The IAC stepper motor is mounted to the throttle body, and regulates the amount of air bypassing the control of the throttle plate. As engine loads and ambient temperatures change, engine rpm changes. A pintle on the IAC stepper motor protrudes into a passage in the throttle body, controlling air flow through the passage. The IAC is controlled by the Powertrain Control Module (PCM) to maintain the target engine idle speed.
At idle, engine speed can be increased by retracting the IAC motor pintle and allowing more air to
pass through the port, or it can be decreased by restricting the passage with the pintle and diminishing the amount of air bypassing the throttle plate.
The IAC is called a stepper motor because it is moved (rotated) in steps, or increments. Opening the IAC opens an air passage around the throttle blade which increases RPM.
The PCM uses the IAC motor to control idle speed (along with timing) and to reach a desired MAP during decel (keep engine from stalling).
The IAC motor has 4 wires with 4 circuits. Two of the wires are for 12 volts and ground to supply electrical current to the motor windings to operate the stepper motor in one direction. The other 2 wires are also for 12 volts and ground to supply electrical current to operate the stepper motor in the opposite direction. To make the IAC go in the opposite direction, the PCM just reverses polarity on both windings. If only 1 wire is open, the IAC can only be moved 1 step (increment) in either direction. To keep the IAC motor in position when no movement is needed, the PCM will energize both windings at the same time. This locks the IAC motor in place.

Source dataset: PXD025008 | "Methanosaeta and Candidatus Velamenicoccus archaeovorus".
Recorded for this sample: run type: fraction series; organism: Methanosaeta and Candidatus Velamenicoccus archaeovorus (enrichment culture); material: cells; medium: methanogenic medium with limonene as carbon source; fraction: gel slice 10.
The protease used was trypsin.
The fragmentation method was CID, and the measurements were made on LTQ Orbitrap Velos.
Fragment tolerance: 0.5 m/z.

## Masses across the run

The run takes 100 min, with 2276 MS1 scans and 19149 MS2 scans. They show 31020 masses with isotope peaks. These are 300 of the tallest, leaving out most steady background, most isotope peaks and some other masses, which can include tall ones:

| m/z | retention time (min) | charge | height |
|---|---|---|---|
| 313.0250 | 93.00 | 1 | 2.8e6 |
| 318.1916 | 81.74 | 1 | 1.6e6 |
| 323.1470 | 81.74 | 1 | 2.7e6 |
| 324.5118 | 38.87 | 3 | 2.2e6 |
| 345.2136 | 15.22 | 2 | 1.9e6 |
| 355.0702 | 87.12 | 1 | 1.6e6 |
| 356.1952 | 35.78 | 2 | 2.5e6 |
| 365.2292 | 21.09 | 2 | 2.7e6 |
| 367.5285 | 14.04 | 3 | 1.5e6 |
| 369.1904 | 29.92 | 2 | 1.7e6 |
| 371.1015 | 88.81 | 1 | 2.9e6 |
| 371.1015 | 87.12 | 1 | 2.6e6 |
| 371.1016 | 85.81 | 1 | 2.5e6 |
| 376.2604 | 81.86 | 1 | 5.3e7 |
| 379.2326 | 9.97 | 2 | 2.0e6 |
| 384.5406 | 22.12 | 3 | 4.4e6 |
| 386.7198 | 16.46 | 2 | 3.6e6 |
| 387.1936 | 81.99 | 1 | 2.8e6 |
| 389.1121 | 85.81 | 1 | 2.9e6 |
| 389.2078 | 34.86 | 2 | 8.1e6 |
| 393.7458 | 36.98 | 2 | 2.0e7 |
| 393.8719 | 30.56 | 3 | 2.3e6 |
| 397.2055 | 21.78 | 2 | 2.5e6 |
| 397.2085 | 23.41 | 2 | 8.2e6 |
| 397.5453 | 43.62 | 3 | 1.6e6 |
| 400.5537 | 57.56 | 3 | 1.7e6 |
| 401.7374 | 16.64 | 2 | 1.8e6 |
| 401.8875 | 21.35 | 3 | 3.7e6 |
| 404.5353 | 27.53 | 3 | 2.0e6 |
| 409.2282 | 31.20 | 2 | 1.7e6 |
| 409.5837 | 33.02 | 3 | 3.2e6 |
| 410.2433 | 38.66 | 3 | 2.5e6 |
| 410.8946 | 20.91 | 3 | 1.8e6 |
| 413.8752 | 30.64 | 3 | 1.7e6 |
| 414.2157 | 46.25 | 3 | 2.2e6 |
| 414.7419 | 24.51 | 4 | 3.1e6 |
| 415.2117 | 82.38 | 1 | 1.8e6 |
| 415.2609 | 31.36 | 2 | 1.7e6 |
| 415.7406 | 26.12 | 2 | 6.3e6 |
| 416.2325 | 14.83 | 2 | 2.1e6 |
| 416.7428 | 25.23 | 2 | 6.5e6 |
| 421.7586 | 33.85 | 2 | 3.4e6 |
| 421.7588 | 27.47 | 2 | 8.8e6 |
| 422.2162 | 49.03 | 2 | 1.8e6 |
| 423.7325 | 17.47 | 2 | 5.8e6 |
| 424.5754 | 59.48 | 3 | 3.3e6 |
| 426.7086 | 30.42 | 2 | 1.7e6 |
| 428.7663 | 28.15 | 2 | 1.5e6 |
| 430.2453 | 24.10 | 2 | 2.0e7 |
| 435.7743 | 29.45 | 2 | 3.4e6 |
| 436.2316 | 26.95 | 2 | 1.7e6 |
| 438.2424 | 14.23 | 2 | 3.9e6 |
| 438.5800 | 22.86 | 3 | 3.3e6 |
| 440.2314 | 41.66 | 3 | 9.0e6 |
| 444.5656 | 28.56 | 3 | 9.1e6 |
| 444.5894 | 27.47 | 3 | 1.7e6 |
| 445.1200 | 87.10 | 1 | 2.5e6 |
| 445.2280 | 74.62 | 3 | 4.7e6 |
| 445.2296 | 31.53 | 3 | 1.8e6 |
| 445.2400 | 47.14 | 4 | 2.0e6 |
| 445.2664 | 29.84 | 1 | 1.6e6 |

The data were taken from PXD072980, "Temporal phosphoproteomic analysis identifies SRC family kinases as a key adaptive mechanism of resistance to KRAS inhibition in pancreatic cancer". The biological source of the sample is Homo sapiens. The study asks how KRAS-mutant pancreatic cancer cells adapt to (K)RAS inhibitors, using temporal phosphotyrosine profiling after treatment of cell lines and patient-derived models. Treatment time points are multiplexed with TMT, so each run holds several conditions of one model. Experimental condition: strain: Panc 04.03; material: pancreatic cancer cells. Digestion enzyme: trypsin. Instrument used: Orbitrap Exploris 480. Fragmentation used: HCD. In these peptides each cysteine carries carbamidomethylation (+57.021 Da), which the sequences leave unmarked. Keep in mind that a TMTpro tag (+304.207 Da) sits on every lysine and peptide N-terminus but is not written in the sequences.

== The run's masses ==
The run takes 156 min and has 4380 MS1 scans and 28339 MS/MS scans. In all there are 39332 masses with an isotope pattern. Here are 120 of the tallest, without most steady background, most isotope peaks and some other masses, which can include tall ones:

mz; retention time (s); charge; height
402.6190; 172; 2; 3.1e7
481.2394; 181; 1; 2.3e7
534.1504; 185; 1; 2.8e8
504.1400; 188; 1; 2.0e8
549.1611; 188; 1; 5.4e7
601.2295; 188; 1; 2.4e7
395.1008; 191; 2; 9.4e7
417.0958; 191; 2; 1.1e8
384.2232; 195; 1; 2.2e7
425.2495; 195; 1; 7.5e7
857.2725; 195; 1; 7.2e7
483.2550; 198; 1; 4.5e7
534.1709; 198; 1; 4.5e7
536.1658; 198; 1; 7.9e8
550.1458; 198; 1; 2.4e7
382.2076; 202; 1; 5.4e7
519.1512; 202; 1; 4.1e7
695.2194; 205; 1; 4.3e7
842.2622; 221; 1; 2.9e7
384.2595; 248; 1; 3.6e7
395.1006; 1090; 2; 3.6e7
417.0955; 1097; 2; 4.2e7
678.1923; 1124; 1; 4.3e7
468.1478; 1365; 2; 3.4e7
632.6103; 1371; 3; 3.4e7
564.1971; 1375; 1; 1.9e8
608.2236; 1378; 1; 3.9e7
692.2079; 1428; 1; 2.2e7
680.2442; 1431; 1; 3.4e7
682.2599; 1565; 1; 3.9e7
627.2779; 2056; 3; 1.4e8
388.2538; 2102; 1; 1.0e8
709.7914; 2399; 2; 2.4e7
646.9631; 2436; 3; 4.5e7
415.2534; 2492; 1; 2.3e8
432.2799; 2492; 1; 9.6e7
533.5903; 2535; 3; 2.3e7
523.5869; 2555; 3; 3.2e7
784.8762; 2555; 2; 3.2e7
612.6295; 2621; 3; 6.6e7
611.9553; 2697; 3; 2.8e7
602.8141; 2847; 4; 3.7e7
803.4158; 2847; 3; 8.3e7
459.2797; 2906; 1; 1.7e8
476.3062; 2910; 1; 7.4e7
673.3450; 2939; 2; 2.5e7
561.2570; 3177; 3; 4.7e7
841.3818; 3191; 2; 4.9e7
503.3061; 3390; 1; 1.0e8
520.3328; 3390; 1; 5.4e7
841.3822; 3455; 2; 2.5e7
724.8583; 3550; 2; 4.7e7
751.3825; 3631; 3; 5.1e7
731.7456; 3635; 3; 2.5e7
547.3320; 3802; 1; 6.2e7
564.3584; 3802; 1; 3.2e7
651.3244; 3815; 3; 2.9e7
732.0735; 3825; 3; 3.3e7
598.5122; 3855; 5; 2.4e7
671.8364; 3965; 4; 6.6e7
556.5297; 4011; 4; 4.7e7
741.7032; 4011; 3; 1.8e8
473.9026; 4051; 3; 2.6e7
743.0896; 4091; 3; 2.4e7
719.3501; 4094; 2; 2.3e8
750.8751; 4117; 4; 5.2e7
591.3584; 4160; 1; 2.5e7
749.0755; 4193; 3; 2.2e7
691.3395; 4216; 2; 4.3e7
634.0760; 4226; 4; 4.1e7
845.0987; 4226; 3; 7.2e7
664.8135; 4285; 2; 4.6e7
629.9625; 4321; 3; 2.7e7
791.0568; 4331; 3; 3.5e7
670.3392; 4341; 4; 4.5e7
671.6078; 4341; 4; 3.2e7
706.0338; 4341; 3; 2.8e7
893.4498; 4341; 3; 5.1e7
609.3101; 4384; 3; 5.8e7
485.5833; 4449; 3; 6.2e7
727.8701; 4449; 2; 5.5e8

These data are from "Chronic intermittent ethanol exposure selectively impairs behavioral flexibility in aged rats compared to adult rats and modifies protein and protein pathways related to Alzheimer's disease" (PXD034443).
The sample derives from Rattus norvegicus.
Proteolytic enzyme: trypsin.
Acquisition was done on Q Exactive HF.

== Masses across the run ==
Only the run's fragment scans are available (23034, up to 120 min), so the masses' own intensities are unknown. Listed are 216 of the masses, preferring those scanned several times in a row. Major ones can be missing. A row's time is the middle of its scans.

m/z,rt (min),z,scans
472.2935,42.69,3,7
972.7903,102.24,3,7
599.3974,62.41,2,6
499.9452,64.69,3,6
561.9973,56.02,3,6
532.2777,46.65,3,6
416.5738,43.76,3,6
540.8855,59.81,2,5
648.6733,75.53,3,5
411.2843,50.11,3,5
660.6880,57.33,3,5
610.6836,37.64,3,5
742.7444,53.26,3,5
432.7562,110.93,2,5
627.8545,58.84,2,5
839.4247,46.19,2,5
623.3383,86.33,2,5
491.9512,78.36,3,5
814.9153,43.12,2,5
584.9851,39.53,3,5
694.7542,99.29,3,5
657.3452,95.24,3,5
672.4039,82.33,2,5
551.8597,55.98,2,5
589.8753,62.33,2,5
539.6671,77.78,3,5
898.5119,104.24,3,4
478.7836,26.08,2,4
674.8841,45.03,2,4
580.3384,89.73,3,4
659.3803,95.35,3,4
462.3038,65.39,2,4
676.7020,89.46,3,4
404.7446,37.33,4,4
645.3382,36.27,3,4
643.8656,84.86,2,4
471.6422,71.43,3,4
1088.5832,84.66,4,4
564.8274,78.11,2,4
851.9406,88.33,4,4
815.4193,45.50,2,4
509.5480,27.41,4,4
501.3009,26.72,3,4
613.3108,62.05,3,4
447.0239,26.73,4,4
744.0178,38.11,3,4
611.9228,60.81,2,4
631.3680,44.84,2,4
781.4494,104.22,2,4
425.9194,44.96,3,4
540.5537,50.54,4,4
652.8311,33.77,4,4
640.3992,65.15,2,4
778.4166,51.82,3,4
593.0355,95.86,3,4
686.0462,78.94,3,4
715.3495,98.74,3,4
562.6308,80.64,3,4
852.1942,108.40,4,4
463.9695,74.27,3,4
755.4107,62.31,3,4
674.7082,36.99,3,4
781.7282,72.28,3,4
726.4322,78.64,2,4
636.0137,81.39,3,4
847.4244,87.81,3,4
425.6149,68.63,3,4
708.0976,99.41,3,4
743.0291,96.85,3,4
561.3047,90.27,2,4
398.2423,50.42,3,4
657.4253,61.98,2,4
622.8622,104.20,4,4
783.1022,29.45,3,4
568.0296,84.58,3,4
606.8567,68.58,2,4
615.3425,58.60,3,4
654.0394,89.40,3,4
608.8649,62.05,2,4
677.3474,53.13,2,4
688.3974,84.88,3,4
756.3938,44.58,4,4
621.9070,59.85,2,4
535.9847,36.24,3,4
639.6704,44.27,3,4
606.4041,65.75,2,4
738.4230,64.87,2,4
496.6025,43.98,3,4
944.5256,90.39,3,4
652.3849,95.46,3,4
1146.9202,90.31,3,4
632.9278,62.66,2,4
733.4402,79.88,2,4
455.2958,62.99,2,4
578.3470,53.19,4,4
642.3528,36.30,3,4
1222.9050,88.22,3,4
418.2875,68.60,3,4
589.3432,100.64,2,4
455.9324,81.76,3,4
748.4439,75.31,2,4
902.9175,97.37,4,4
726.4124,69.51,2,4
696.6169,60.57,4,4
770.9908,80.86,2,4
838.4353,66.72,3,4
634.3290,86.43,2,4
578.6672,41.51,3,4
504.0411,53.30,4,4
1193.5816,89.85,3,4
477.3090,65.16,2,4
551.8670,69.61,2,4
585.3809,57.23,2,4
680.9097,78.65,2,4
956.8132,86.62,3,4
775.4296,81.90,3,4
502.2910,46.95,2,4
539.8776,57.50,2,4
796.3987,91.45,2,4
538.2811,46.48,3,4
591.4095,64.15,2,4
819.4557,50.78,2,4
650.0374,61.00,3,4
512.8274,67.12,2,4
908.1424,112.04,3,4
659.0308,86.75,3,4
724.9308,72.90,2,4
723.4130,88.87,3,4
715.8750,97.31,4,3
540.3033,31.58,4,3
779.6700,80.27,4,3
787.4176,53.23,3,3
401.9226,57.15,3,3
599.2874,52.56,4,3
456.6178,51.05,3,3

In the IAC motor system, the PCM will count every step that the motor is moved. This allows the
PCM to determine the motor pintle position. If the memory is cleared, the PCM no longer knows the position of the pintle. So at the first key ON, the PCM drives the IAC motor closed, regardless of where it was before. This zeros the counter. From this point the PCM will back out the IAC motor and keep track of its position again.
When engine rpm is above idle speed, the IAC is used for the following:
- Off-idle dashpot (throttle blade will close quickly but idle speed will not stop quickly)
- Deceleration air flow control
- A/C compressor load control (also opens the passage slightly before the compressor is engaged so that the engine rpm does not dip down when the compressor engages)
- Power steering load control
The PCM can control polarity of the circuit to control direction of the stepper motor.Solutions:
- First, try removing the IAC Valve, and cleaning the valve and the opening in the throttle body where the IAC Valve installs using Carburetor Cleaner. Ensure that the IAC Valve hole in the throttle body is not clogged, and is free from carbon deposits, etc. Have the ECM reset and check for the problem again.
- If the Check Engine Light comes back on, replace the IAC Valve. Have the ECM reset and check for the problem again.
- If the Check Engine Light still comes on, although highly unlikely, you may have a clogged throttle body, faulty wiring or connector, or faulty ECM (very unlikely since the vehicle runs).